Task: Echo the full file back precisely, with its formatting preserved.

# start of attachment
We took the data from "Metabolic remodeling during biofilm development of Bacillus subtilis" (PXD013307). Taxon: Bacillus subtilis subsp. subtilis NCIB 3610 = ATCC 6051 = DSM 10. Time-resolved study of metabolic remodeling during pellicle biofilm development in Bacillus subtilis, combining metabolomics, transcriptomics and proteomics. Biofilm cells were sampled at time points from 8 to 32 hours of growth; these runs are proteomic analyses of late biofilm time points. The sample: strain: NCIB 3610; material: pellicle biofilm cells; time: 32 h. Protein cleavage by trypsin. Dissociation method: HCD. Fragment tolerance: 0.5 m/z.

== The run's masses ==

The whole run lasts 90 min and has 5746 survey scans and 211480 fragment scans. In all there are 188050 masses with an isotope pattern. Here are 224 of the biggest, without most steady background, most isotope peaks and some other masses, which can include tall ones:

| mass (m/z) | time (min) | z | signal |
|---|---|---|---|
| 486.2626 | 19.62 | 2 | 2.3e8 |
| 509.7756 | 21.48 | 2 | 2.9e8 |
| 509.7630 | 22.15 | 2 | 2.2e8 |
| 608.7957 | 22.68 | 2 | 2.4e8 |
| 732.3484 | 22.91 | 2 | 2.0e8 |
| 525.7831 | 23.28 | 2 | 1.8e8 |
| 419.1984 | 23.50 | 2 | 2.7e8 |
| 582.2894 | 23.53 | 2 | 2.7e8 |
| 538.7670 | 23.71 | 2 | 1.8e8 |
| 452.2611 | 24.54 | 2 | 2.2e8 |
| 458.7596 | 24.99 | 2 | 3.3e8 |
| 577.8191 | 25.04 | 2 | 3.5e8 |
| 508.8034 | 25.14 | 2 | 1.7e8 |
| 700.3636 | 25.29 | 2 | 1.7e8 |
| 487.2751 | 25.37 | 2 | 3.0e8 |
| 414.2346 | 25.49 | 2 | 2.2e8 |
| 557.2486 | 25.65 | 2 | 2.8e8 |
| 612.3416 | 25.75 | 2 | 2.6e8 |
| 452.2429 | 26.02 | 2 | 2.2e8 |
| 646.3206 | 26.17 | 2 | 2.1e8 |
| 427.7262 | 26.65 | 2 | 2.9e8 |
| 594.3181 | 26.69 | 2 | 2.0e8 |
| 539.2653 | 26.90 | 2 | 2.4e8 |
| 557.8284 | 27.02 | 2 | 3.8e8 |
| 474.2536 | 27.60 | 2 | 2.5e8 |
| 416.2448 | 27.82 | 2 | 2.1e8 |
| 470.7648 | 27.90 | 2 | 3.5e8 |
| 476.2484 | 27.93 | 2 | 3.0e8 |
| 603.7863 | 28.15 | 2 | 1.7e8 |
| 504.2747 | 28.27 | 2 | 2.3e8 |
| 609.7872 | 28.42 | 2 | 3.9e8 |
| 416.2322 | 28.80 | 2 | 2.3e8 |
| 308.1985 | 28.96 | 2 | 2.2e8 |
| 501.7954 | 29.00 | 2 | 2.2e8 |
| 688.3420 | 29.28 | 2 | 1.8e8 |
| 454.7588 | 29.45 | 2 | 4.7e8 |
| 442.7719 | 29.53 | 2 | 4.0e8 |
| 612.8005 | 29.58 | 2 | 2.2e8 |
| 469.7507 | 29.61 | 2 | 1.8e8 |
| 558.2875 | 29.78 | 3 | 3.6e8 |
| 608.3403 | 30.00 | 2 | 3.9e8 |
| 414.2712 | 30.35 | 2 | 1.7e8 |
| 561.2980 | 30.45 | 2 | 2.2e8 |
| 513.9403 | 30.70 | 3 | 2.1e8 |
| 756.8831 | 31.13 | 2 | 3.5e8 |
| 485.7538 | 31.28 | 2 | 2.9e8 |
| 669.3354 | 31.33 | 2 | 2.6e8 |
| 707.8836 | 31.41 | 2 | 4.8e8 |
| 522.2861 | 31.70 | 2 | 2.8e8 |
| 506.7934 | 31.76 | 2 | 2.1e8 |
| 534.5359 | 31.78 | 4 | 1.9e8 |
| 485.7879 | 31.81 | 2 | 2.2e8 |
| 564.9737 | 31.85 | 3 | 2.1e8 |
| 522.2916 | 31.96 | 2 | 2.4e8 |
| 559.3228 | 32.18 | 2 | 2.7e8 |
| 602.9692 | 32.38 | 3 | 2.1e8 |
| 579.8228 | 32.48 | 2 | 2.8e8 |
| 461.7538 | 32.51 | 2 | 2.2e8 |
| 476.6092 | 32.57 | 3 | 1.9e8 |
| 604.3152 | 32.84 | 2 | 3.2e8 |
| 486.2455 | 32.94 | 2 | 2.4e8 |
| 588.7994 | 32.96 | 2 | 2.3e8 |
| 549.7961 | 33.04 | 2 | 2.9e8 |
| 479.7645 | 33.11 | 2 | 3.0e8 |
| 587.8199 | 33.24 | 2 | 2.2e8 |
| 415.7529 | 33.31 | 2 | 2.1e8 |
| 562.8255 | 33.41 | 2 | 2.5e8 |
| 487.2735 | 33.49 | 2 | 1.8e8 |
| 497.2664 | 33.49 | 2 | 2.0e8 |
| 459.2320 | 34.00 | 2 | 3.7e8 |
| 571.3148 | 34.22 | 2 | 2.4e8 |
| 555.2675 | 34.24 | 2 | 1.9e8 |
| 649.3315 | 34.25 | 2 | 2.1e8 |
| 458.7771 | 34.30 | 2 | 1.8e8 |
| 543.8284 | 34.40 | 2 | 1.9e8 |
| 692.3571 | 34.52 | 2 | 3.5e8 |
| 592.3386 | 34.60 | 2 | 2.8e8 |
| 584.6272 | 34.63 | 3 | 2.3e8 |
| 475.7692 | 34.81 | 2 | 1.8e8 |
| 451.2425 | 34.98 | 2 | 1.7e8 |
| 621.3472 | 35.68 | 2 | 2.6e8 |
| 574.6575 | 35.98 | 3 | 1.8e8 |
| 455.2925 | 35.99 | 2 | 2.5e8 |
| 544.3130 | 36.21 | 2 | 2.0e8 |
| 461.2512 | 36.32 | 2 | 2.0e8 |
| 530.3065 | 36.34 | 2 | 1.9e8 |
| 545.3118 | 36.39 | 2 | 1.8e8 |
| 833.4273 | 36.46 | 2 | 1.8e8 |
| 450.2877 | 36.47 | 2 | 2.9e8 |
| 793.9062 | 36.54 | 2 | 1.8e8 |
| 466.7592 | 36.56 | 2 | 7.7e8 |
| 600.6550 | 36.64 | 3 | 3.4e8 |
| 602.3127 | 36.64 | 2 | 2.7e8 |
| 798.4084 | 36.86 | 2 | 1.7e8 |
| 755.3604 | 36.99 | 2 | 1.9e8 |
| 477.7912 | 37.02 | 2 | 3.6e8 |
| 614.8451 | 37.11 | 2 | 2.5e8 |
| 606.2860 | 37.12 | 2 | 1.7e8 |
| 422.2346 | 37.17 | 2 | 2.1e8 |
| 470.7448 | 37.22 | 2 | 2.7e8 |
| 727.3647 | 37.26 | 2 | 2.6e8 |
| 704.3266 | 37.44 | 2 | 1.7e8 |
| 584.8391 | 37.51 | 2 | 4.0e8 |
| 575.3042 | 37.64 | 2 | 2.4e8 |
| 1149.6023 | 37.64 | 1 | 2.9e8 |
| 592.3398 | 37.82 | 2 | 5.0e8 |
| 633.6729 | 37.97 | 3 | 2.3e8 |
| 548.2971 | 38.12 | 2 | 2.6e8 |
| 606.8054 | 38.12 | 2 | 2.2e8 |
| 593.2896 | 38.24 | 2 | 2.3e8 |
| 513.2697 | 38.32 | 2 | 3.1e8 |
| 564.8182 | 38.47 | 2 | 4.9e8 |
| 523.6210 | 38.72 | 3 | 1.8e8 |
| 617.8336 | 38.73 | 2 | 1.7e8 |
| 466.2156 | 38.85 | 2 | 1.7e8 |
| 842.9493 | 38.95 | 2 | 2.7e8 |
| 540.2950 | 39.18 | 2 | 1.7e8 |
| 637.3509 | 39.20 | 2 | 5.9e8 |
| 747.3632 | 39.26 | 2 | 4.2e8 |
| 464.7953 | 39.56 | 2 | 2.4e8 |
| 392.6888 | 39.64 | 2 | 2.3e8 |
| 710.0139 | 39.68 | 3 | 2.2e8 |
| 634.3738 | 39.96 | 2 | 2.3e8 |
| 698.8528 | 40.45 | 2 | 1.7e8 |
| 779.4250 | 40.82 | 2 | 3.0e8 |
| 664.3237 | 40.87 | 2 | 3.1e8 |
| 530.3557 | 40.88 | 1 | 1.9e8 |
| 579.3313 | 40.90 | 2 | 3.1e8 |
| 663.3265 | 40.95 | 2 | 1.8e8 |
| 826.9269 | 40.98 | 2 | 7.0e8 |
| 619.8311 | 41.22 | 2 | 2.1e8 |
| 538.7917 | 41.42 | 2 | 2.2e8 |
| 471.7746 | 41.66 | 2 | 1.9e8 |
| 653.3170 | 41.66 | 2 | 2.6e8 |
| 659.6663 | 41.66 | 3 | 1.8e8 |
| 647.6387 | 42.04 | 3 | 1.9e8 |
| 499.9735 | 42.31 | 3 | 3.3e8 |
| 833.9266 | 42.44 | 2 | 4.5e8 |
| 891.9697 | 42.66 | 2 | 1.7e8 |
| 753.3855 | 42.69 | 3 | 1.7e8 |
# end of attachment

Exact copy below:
We took the data from "Metabolic remodeling during biofilm development of Bacillus subtilis" (PXD013307). Taxon: Bacillus subtilis subsp. subtilis NCIB 3610 = ATCC 6051 = DSM 10. Time-resolved study of metabolic remodeling during pellicle biofilm development in Bacillus subtilis, combining metabolomics, transcriptomics and proteomics. Biofilm cells were sampled at time points from 8 to 32 hours of growth; these runs are proteomic analyses of late biofilm time points. The sample: strain: NCIB 3610; material: pellicle biofilm cells; time: 32 h. Protein cleavage by trypsin. Dissociation method: HCD. Fragment tolerance: 0.5 m/z.

== The run's masses ==

The whole run lasts 90 min and has 5746 survey scans and 211480 fragment scans. In all there are 188050 masses with an isotope pattern. Here are 224 of the biggest, without most steady background, most isotope peaks and some other masses, which can include tall ones:

| mass (m/z) | time (min) | z | signal |
|---|---|---|---|
| 486.2626 | 19.62 | 2 | 2.3e8 |
| 509.7756 | 21.48 | 2 | 2.9e8 |
| 509.7630 | 22.15 | 2 | 2.2e8 |
| 608.7957 | 22.68 | 2 | 2.4e8 |
| 732.3484 | 22.91 | 2 | 2.0e8 |
| 525.7831 | 23.28 | 2 | 1.8e8 |
| 419.1984 | 23.50 | 2 | 2.7e8 |
| 582.2894 | 23.53 | 2 | 2.7e8 |
| 538.7670 | 23.71 | 2 | 1.8e8 |
| 452.2611 | 24.54 | 2 | 2.2e8 |
| 458.7596 | 24.99 | 2 | 3.3e8 |
| 577.8191 | 25.04 | 2 | 3.5e8 |
| 508.8034 | 25.14 | 2 | 1.7e8 |
| 700.3636 | 25.29 | 2 | 1.7e8 |
| 487.2751 | 25.37 | 2 | 3.0e8 |
| 414.2346 | 25.49 | 2 | 2.2e8 |
| 557.2486 | 25.65 | 2 | 2.8e8 |
| 612.3416 | 25.75 | 2 | 2.6e8 |
| 452.2429 | 26.02 | 2 | 2.2e8 |
| 646.3206 | 26.17 | 2 | 2.1e8 |
| 427.7262 | 26.65 | 2 | 2.9e8 |
| 594.3181 | 26.69 | 2 | 2.0e8 |
| 539.2653 | 26.90 | 2 | 2.4e8 |
| 557.8284 | 27.02 | 2 | 3.8e8 |
| 474.2536 | 27.60 | 2 | 2.5e8 |
| 416.2448 | 27.82 | 2 | 2.1e8 |
| 470.7648 | 27.90 | 2 | 3.5e8 |
| 476.2484 | 27.93 | 2 | 3.0e8 |
| 603.7863 | 28.15 | 2 | 1.7e8 |
| 504.2747 | 28.27 | 2 | 2.3e8 |
| 609.7872 | 28.42 | 2 | 3.9e8 |
| 416.2322 | 28.80 | 2 | 2.3e8 |
| 308.1985 | 28.96 | 2 | 2.2e8 |
| 501.7954 | 29.00 | 2 | 2.2e8 |
| 688.3420 | 29.28 | 2 | 1.8e8 |
| 454.7588 | 29.45 | 2 | 4.7e8 |
| 442.7719 | 29.53 | 2 | 4.0e8 |
| 612.8005 | 29.58 | 2 | 2.2e8 |
| 469.7507 | 29.61 | 2 | 1.8e8 |
| 558.2875 | 29.78 | 3 | 3.6e8 |
| 608.3403 | 30.00 | 2 | 3.9e8 |
| 414.2712 | 30.35 | 2 | 1.7e8 |
| 561.2980 | 30.45 | 2 | 2.2e8 |
| 513.9403 | 30.70 | 3 | 2.1e8 |
| 756.8831 | 31.13 | 2 | 3.5e8 |
| 485.7538 | 31.28 | 2 | 2.9e8 |
| 669.3354 | 31.33 | 2 | 2.6e8 |
| 707.8836 | 31.41 | 2 | 4.8e8 |
| 522.2861 | 31.70 | 2 | 2.8e8 |
| 506.7934 | 31.76 | 2 | 2.1e8 |
| 534.5359 | 31.78 | 4 | 1.9e8 |
| 485.7879 | 31.81 | 2 | 2.2e8 |
| 564.9737 | 31.85 | 3 | 2.1e8 |
| 522.2916 | 31.96 | 2 | 2.4e8 |
| 559.3228 | 32.18 | 2 | 2.7e8 |
| 602.9692 | 32.38 | 3 | 2.1e8 |
| 579.8228 | 32.48 | 2 | 2.8e8 |
| 461.7538 | 32.51 | 2 | 2.2e8 |
| 476.6092 | 32.57 | 3 | 1.9e8 |
| 604.3152 | 32.84 | 2 | 3.2e8 |
| 486.2455 | 32.94 | 2 | 2.4e8 |
| 588.7994 | 32.96 | 2 | 2.3e8 |
| 549.7961 | 33.04 | 2 | 2.9e8 |
| 479.7645 | 33.11 | 2 | 3.0e8 |
| 587.8199 | 33.24 | 2 | 2.2e8 |
| 415.7529 | 33.31 | 2 | 2.1e8 |
| 562.8255 | 33.41 | 2 | 2.5e8 |
| 487.2735 | 33.49 | 2 | 1.8e8 |
| 497.2664 | 33.49 | 2 | 2.0e8 |
| 459.2320 | 34.00 | 2 | 3.7e8 |
| 571.3148 | 34.22 | 2 | 2.4e8 |
| 555.2675 | 34.24 | 2 | 1.9e8 |
| 649.3315 | 34.25 | 2 | 2.1e8 |
| 458.7771 | 34.30 | 2 | 1.8e8 |
| 543.8284 | 34.40 | 2 | 1.9e8 |
| 692.3571 | 34.52 | 2 | 3.5e8 |
| 592.3386 | 34.60 | 2 | 2.8e8 |
| 584.6272 | 34.63 | 3 | 2.3e8 |
| 475.7692 | 34.81 | 2 | 1.8e8 |
| 451.2425 | 34.98 | 2 | 1.7e8 |
| 621.3472 | 35.68 | 2 | 2.6e8 |
| 574.6575 | 35.98 | 3 | 1.8e8 |
| 455.2925 | 35.99 | 2 | 2.5e8 |
| 544.3130 | 36.21 | 2 | 2.0e8 |
| 461.2512 | 36.32 | 2 | 2.0e8 |
| 530.3065 | 36.34 | 2 | 1.9e8 |
| 545.3118 | 36.39 | 2 | 1.8e8 |
| 833.4273 | 36.46 | 2 | 1.8e8 |
| 450.2877 | 36.47 | 2 | 2.9e8 |
| 793.9062 | 36.54 | 2 | 1.8e8 |
| 466.7592 | 36.56 | 2 | 7.7e8 |
| 600.6550 | 36.64 | 3 | 3.4e8 |
| 602.3127 | 36.64 | 2 | 2.7e8 |
| 798.4084 | 36.86 | 2 | 1.7e8 |
| 755.3604 | 36.99 | 2 | 1.9e8 |
| 477.7912 | 37.02 | 2 | 3.6e8 |
| 614.8451 | 37.11 | 2 | 2.5e8 |
| 606.2860 | 37.12 | 2 | 1.7e8 |
| 422.2346 | 37.17 | 2 | 2.1e8 |
| 470.7448 | 37.22 | 2 | 2.7e8 |
| 727.3647 | 37.26 | 2 | 2.6e8 |
| 704.3266 | 37.44 | 2 | 1.7e8 |
| 584.8391 | 37.51 | 2 | 4.0e8 |
| 575.3042 | 37.64 | 2 | 2.4e8 |
| 1149.6023 | 37.64 | 1 | 2.9e8 |
| 592.3398 | 37.82 | 2 | 5.0e8 |
| 633.6729 | 37.97 | 3 | 2.3e8 |
| 548.2971 | 38.12 | 2 | 2.6e8 |
| 606.8054 | 38.12 | 2 | 2.2e8 |
| 593.2896 | 38.24 | 2 | 2.3e8 |
| 513.2697 | 38.32 | 2 | 3.1e8 |
| 564.8182 | 38.47 | 2 | 4.9e8 |
| 523.6210 | 38.72 | 3 | 1.8e8 |
| 617.8336 | 38.73 | 2 | 1.7e8 |
| 466.2156 | 38.85 | 2 | 1.7e8 |
| 842.9493 | 38.95 | 2 | 2.7e8 |
| 540.2950 | 39.18 | 2 | 1.7e8 |
| 637.3509 | 39.20 | 2 | 5.9e8 |
| 747.3632 | 39.26 | 2 | 4.2e8 |
| 464.7953 | 39.56 | 2 | 2.4e8 |
| 392.6888 | 39.64 | 2 | 2.3e8 |
| 710.0139 | 39.68 | 3 | 2.2e8 |
| 634.3738 | 39.96 | 2 | 2.3e8 |
| 698.8528 | 40.45 | 2 | 1.7e8 |
| 779.4250 | 40.82 | 2 | 3.0e8 |
| 664.3237 | 40.87 | 2 | 3.1e8 |
| 530.3557 | 40.88 | 1 | 1.9e8 |
| 579.3313 | 40.90 | 2 | 3.1e8 |
| 663.3265 | 40.95 | 2 | 1.8e8 |
| 826.9269 | 40.98 | 2 | 7.0e8 |
| 619.8311 | 41.22 | 2 | 2.1e8 |
| 538.7917 | 41.42 | 2 | 2.2e8 |
| 471.7746 | 41.66 | 2 | 1.9e8 |
| 653.3170 | 41.66 | 2 | 2.6e8 |
| 659.6663 | 41.66 | 3 | 1.8e8 |
| 647.6387 | 42.04 | 3 | 1.9e8 |
| 499.9735 | 42.31 | 3 | 3.3e8 |
| 833.9266 | 42.44 | 2 | 4.5e8 |
| 891.9697 | 42.66 | 2 | 1.7e8 |
| 753.3855 | 42.69 | 3 | 1.7e8 |